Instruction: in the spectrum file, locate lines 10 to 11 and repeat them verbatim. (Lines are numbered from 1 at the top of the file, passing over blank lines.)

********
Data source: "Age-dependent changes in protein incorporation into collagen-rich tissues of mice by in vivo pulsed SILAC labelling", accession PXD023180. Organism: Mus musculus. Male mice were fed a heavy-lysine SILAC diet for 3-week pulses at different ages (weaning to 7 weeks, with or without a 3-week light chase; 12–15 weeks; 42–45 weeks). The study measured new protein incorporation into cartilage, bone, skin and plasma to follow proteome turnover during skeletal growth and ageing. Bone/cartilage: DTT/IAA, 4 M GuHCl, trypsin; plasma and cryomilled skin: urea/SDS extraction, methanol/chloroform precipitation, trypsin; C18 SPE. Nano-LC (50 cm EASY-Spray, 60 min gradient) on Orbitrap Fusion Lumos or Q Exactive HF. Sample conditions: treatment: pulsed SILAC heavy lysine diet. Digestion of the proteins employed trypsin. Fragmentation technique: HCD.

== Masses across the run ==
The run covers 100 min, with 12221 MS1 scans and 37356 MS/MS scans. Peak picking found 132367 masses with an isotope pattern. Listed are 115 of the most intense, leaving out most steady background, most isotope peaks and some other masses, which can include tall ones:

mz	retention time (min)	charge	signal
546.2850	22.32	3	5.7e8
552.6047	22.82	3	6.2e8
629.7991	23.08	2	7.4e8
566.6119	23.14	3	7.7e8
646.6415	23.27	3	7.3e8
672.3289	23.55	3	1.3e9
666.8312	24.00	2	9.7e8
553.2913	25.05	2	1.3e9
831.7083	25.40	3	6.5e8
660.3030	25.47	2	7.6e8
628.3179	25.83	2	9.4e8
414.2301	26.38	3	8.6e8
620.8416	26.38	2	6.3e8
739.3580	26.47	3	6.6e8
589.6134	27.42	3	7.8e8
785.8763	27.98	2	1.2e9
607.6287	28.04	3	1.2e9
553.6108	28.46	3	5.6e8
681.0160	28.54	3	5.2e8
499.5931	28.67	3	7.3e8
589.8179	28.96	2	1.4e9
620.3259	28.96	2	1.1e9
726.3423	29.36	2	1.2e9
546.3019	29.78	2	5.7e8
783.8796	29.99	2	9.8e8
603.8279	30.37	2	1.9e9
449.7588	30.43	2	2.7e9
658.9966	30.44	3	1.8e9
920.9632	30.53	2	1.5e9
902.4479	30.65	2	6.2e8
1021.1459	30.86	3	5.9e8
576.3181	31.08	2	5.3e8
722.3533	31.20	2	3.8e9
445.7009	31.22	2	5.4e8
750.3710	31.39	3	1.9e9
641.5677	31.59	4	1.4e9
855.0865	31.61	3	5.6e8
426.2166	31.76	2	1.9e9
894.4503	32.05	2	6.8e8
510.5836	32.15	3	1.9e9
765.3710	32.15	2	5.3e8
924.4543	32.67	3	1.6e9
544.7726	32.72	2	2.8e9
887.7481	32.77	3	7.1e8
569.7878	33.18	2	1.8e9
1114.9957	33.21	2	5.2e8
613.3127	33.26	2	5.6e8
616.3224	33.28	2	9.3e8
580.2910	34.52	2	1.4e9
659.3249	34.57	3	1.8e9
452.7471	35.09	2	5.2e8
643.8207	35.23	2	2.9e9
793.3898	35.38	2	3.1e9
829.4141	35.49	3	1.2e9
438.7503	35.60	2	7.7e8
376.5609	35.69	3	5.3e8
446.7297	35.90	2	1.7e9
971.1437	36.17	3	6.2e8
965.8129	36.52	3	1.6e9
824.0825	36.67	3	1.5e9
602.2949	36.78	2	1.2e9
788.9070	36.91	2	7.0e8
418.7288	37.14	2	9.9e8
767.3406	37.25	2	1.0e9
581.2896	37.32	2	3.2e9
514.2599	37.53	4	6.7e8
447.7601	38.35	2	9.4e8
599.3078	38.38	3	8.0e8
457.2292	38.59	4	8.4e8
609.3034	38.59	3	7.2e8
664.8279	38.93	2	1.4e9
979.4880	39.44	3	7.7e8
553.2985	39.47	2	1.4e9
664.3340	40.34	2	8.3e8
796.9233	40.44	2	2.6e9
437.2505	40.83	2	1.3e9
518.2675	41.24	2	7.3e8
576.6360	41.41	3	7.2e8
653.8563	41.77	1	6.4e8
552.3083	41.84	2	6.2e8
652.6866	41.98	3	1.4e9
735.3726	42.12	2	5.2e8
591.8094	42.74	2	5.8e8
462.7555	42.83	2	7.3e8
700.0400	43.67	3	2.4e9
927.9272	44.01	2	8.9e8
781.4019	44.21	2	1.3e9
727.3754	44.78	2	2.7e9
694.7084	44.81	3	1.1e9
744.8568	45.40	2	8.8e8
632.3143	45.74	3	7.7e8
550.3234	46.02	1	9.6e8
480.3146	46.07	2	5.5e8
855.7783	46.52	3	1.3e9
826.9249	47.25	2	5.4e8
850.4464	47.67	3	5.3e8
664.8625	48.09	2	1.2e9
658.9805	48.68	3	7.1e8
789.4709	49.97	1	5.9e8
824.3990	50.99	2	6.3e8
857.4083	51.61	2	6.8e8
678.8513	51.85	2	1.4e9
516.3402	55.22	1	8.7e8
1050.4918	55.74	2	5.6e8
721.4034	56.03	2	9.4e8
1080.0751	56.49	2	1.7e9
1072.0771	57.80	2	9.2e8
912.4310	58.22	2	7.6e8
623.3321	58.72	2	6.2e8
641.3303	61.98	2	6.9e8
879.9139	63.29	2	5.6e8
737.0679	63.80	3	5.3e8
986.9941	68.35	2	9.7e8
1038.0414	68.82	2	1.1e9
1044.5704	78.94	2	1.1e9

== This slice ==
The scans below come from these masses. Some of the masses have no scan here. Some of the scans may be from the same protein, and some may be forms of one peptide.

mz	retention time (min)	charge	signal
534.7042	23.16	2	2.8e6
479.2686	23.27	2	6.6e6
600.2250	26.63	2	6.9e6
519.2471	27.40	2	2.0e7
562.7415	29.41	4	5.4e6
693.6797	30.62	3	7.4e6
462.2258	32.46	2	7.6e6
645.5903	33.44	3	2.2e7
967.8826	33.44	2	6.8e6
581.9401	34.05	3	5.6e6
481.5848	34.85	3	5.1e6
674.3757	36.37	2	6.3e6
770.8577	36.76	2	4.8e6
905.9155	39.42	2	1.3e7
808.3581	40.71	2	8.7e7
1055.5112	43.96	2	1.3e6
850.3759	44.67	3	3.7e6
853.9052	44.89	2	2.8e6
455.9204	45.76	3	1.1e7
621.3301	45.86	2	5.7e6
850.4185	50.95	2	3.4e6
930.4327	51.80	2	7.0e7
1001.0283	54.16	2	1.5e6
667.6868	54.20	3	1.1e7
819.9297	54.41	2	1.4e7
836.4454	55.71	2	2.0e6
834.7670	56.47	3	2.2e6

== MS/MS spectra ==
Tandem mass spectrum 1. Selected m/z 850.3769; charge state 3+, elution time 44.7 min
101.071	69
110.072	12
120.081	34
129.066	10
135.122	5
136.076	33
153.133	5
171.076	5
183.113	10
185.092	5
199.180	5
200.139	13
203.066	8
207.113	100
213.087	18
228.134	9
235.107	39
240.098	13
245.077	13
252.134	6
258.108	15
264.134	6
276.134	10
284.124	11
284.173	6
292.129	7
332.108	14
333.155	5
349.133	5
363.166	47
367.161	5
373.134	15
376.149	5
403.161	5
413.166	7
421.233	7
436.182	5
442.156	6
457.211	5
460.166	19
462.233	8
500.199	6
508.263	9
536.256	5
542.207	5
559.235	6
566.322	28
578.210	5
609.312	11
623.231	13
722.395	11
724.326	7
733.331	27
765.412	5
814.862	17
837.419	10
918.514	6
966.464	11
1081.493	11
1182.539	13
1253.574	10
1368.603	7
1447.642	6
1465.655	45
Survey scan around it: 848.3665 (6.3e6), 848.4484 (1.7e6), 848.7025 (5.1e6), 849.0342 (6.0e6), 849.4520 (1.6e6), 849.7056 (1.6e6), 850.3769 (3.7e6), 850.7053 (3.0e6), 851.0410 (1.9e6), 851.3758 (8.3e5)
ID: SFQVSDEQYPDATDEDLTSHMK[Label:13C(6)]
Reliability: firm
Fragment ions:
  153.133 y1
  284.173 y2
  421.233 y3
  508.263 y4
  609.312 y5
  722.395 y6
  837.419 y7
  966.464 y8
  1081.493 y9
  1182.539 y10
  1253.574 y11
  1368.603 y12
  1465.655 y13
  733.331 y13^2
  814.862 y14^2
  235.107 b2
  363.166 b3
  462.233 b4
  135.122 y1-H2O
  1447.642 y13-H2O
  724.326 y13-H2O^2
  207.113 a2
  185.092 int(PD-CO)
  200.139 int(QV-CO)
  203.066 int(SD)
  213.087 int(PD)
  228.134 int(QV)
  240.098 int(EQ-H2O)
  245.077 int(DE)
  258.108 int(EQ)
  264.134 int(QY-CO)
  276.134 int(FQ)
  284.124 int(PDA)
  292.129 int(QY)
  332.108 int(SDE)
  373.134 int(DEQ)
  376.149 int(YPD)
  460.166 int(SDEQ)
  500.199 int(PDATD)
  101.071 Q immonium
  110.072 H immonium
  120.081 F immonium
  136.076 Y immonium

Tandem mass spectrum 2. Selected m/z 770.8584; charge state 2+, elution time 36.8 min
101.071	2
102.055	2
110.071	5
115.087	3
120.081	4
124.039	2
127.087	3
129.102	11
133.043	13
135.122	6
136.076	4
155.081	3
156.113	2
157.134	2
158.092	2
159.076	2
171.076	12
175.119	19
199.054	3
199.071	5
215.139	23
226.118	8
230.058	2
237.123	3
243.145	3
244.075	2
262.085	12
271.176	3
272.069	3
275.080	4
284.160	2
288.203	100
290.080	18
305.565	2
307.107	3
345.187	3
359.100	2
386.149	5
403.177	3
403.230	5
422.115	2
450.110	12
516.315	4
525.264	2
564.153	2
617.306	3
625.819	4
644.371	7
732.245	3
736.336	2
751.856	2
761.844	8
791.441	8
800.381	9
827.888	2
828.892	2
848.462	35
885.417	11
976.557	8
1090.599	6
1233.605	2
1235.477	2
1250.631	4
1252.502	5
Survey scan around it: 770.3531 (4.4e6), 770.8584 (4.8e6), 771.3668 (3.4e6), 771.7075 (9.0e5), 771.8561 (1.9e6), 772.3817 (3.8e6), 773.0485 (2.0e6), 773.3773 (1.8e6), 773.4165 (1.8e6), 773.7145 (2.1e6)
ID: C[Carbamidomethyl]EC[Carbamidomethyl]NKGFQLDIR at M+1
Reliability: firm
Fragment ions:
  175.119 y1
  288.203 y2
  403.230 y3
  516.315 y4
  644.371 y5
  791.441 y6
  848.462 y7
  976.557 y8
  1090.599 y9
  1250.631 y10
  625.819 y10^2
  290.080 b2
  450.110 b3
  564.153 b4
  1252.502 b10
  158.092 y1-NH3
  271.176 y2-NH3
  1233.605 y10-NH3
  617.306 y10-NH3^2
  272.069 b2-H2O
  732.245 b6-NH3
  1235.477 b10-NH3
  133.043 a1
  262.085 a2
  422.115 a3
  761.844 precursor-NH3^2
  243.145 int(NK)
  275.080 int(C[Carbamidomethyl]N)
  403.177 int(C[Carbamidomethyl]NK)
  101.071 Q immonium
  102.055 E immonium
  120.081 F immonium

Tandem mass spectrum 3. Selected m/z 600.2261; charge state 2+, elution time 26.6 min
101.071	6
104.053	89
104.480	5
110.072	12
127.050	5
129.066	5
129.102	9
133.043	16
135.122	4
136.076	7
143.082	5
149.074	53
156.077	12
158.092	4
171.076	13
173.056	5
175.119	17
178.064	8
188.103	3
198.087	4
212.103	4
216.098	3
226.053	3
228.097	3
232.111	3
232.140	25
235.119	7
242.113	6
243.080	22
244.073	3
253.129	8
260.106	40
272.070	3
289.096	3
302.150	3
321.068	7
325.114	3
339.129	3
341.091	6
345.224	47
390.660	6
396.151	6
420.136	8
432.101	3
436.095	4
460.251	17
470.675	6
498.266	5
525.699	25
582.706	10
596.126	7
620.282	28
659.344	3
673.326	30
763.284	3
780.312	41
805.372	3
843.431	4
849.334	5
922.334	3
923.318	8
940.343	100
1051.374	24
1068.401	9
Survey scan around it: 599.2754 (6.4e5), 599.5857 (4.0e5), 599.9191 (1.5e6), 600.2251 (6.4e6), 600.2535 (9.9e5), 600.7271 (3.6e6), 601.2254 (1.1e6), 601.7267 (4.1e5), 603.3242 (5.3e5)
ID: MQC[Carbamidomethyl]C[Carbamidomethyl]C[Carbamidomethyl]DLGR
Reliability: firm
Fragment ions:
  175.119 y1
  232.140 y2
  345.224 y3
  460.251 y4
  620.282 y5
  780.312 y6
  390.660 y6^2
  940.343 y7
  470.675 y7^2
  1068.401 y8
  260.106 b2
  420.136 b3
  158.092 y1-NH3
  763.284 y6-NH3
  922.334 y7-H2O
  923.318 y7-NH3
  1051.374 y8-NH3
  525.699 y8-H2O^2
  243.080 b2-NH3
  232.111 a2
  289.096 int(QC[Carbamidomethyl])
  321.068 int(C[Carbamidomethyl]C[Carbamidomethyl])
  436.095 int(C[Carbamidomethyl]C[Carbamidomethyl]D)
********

672.3289	23.55	3	1.3e9
666.8312	24.00	2	9.7e8